Those who know me are familiar with my bottom-line orientation. I always aim to cut to the chase and get to the heart of any issue at hand. As a wealth advisor and financial planner, my lone priority is to get you the best risk/reward ratio on your investments. That’s how I determine my success, and it’s the standard by which I expect clients to evaluate my work as well.
While it may sound simple and straightforward, there’s a lot that goes into achieving that lone priority. For one, my ability to do that is directly proportional to my knowledge of a client’s circumstances and goals. To gauge them, I ask clients to define peace of mind for themselves and their families—their “Act Two,” if you will (for insight on what this process looks like, check out my post “Retirement: Defining Peace of Mind”).
This is an important step for both of us. Without a plan in place, even if they have enough funds to make it through comfortably, people find retirement unfulfilling. Those empty hours become empty weeks, months, and years. And all that unproductive time becomes depressing. By the same token, I can’t develop a custom-tailored plan to meet a client’s interests and needs if I don’t know what they are. The bottom line? You need a purpose in retirement, and you need to share it with others.
So, how do I—or any experienced, client-focused advisor—achieve purpose-driven retirement success for my clients? In addition to creating a strategy with their unique circumstances in mind, I also help mitigate some of the issues individual investors tend to run into due to human psychology and emotion.
For so many of us, fear rules the game. As a result, investors sell when an issue is falling (fear of further losses); buy when a stock is already near its peak (fear of missing out); or fail to think about how a particular product or investment might affect their retirement strategy or portfolio before purchasing it (fear of doing nothing). But those fear-based actions are antithetical to what I’ve learned over more than three decades as an advisor: nothing is more important than creating a strategically diversified portfolio.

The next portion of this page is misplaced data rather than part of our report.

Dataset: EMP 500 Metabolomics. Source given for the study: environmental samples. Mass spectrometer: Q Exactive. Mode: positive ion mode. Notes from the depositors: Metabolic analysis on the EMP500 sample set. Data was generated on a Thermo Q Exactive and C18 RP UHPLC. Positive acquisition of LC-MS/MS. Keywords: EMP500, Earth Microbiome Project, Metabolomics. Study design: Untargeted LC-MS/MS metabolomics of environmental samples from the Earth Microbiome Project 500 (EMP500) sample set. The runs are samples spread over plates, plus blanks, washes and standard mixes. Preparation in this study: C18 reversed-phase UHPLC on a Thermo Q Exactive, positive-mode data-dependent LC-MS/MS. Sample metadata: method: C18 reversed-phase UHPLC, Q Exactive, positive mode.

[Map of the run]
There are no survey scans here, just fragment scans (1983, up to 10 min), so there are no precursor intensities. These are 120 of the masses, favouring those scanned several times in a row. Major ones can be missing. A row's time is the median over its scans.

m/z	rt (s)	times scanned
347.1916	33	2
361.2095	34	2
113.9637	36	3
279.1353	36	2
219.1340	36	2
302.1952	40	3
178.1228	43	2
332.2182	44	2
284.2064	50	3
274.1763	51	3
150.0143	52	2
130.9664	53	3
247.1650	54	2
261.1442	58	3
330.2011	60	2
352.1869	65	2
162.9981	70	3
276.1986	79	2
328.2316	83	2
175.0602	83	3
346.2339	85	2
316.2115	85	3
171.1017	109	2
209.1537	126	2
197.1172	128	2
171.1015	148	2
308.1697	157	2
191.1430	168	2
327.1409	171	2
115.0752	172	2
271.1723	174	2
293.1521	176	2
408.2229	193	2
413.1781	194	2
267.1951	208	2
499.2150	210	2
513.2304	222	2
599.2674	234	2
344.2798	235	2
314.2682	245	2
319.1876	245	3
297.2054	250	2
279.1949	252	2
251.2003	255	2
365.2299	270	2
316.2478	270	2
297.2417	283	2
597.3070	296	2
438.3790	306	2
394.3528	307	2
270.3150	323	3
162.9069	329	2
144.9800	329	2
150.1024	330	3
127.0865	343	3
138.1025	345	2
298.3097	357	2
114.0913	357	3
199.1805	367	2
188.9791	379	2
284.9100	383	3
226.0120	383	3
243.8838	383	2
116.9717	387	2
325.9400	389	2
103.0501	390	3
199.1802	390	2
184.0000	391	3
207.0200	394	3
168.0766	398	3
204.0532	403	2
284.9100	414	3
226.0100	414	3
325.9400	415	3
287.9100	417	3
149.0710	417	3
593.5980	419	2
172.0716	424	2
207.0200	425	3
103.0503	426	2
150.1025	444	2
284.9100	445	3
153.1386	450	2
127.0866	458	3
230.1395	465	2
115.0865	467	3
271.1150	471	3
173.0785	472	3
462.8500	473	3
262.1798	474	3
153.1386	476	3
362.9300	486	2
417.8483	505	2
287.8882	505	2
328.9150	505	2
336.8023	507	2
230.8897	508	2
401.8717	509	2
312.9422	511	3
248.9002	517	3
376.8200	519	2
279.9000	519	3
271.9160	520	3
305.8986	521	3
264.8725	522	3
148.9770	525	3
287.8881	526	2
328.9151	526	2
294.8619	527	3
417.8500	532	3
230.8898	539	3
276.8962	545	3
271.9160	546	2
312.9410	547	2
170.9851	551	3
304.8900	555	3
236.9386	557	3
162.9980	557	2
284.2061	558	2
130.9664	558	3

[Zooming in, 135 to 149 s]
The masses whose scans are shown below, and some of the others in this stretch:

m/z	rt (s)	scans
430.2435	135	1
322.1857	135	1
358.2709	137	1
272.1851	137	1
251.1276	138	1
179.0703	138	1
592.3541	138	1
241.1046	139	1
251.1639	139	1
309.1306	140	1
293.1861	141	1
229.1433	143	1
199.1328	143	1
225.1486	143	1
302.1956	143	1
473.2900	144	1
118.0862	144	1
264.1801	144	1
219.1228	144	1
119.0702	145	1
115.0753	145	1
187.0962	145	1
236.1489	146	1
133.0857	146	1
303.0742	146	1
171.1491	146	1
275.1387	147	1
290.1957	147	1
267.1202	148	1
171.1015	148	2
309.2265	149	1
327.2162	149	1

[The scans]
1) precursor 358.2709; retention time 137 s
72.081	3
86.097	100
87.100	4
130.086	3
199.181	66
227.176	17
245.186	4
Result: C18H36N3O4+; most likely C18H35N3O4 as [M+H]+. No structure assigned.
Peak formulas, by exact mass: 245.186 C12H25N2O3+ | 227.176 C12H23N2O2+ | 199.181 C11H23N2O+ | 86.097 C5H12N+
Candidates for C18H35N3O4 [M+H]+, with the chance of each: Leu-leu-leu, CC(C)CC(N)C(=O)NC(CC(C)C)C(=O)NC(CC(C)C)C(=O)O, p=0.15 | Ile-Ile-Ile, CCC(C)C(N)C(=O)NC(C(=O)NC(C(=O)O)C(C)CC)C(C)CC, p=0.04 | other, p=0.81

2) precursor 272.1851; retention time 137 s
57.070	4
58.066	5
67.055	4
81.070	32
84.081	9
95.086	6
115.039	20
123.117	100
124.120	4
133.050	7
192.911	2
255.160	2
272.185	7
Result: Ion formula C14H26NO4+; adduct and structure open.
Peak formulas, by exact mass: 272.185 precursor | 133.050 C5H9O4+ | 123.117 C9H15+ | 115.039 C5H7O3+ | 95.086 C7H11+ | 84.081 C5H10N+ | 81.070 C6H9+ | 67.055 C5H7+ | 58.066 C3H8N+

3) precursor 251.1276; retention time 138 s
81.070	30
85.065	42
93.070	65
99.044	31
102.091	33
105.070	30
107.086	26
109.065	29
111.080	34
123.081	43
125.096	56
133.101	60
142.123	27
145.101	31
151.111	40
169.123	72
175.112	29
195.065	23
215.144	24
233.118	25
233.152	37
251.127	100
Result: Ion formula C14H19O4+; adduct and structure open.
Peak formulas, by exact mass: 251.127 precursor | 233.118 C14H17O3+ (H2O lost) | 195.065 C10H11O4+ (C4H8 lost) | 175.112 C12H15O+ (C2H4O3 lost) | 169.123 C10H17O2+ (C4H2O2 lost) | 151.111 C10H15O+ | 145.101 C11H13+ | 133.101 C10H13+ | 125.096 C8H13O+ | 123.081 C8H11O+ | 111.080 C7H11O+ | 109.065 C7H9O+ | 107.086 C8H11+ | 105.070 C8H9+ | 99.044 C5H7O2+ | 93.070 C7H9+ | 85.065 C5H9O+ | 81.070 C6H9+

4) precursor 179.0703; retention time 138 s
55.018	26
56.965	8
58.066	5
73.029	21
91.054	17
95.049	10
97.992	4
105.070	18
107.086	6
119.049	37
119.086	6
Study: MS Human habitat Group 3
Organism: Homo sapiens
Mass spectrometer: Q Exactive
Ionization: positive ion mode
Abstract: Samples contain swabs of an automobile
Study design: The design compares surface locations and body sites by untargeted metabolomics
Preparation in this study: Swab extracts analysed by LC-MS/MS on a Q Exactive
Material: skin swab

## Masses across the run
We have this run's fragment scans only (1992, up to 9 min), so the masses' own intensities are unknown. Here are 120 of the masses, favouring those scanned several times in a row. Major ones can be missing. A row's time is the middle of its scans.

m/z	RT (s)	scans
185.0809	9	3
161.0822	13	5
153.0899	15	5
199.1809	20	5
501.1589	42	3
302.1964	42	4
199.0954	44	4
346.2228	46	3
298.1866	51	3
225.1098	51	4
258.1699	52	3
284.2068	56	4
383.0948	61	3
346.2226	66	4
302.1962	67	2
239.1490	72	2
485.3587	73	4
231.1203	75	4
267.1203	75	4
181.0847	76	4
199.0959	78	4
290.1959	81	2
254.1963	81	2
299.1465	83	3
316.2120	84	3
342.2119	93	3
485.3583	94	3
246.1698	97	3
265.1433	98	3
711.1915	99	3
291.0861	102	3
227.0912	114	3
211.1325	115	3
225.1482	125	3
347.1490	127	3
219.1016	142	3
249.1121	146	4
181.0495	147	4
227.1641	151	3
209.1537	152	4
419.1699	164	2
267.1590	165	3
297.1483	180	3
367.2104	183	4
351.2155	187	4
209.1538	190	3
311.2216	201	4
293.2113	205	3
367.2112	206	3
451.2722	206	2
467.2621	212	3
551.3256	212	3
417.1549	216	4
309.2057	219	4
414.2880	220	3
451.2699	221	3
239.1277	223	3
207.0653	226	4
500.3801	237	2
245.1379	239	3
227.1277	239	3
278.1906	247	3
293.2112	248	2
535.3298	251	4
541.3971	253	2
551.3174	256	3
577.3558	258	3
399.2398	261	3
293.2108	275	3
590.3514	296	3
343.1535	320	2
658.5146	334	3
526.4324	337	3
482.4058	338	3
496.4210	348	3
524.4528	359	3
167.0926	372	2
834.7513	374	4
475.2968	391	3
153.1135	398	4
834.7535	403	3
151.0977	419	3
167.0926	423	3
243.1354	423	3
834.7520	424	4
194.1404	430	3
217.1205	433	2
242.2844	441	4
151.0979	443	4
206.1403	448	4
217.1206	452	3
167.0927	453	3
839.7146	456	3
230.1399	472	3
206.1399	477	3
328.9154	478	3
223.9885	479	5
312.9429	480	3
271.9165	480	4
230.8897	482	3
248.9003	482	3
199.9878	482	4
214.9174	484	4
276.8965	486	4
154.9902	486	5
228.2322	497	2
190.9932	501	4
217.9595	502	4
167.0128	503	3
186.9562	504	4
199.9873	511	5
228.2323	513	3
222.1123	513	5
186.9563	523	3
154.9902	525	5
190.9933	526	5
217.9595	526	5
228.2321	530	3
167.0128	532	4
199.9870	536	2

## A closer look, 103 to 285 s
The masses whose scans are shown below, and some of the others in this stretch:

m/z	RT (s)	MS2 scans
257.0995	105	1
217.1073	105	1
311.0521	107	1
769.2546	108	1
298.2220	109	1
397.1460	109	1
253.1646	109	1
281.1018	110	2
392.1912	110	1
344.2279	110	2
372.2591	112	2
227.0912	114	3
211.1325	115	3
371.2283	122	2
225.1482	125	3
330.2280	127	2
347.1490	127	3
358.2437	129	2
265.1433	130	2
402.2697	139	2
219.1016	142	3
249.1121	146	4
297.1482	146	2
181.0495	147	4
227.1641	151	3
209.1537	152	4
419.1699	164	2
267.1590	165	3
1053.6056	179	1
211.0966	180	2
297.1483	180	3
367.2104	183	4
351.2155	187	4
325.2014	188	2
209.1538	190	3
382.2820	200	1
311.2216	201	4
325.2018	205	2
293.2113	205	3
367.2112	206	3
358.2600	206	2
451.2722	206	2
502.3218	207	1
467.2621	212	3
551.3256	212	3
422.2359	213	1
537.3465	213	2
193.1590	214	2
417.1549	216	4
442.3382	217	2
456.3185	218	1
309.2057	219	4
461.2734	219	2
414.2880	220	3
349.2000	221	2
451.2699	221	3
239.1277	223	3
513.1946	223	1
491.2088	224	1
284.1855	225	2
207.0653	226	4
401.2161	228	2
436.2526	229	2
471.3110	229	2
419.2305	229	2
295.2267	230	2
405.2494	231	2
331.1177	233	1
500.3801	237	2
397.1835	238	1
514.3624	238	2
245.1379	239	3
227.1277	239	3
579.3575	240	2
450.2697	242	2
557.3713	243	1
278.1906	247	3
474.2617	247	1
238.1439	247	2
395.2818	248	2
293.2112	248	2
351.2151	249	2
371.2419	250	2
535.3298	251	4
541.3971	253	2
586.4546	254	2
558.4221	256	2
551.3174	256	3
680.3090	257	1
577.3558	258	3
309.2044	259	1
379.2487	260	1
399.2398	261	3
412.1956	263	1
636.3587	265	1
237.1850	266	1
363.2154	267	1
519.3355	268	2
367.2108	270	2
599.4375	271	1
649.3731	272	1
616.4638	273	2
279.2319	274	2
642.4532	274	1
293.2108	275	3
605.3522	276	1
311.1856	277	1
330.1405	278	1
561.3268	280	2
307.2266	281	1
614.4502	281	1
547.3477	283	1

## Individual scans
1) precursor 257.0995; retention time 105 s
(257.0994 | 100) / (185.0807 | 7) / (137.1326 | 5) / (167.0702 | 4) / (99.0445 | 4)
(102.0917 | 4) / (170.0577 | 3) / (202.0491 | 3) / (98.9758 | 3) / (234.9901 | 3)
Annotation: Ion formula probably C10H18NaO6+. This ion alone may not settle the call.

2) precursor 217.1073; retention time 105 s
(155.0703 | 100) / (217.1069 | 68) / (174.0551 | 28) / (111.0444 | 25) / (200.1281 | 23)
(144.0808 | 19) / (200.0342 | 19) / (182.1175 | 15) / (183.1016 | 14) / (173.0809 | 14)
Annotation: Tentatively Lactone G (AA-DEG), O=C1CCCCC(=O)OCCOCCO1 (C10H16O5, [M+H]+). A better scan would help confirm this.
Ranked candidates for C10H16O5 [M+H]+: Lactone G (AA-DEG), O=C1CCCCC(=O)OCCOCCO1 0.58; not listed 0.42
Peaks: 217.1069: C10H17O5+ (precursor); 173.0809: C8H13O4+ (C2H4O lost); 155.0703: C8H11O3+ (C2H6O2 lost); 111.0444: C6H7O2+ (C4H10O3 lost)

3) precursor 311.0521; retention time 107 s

How do you trump those overwhelming fear-based urges? Find the right advisor. He or she will manage your wealth based on three crucial pillars: real diversity of investments, a safety net of bonds and cash, and buying on weakness and selling on cash—all in service of your ultimate goals in retirement. These efforts are tricky to carry out for the average investor, but the modus operandi for an experienced professional, making choosing the right individual an invaluable investment. How will you know that you’ve found the right financial advisor? Ask them about their experience and strategy—and ask whether they have any questions for you. If they demonstrate interest and concern for your unique circumstances, and those three pillars are part of their plan, you’ve probably found a winner.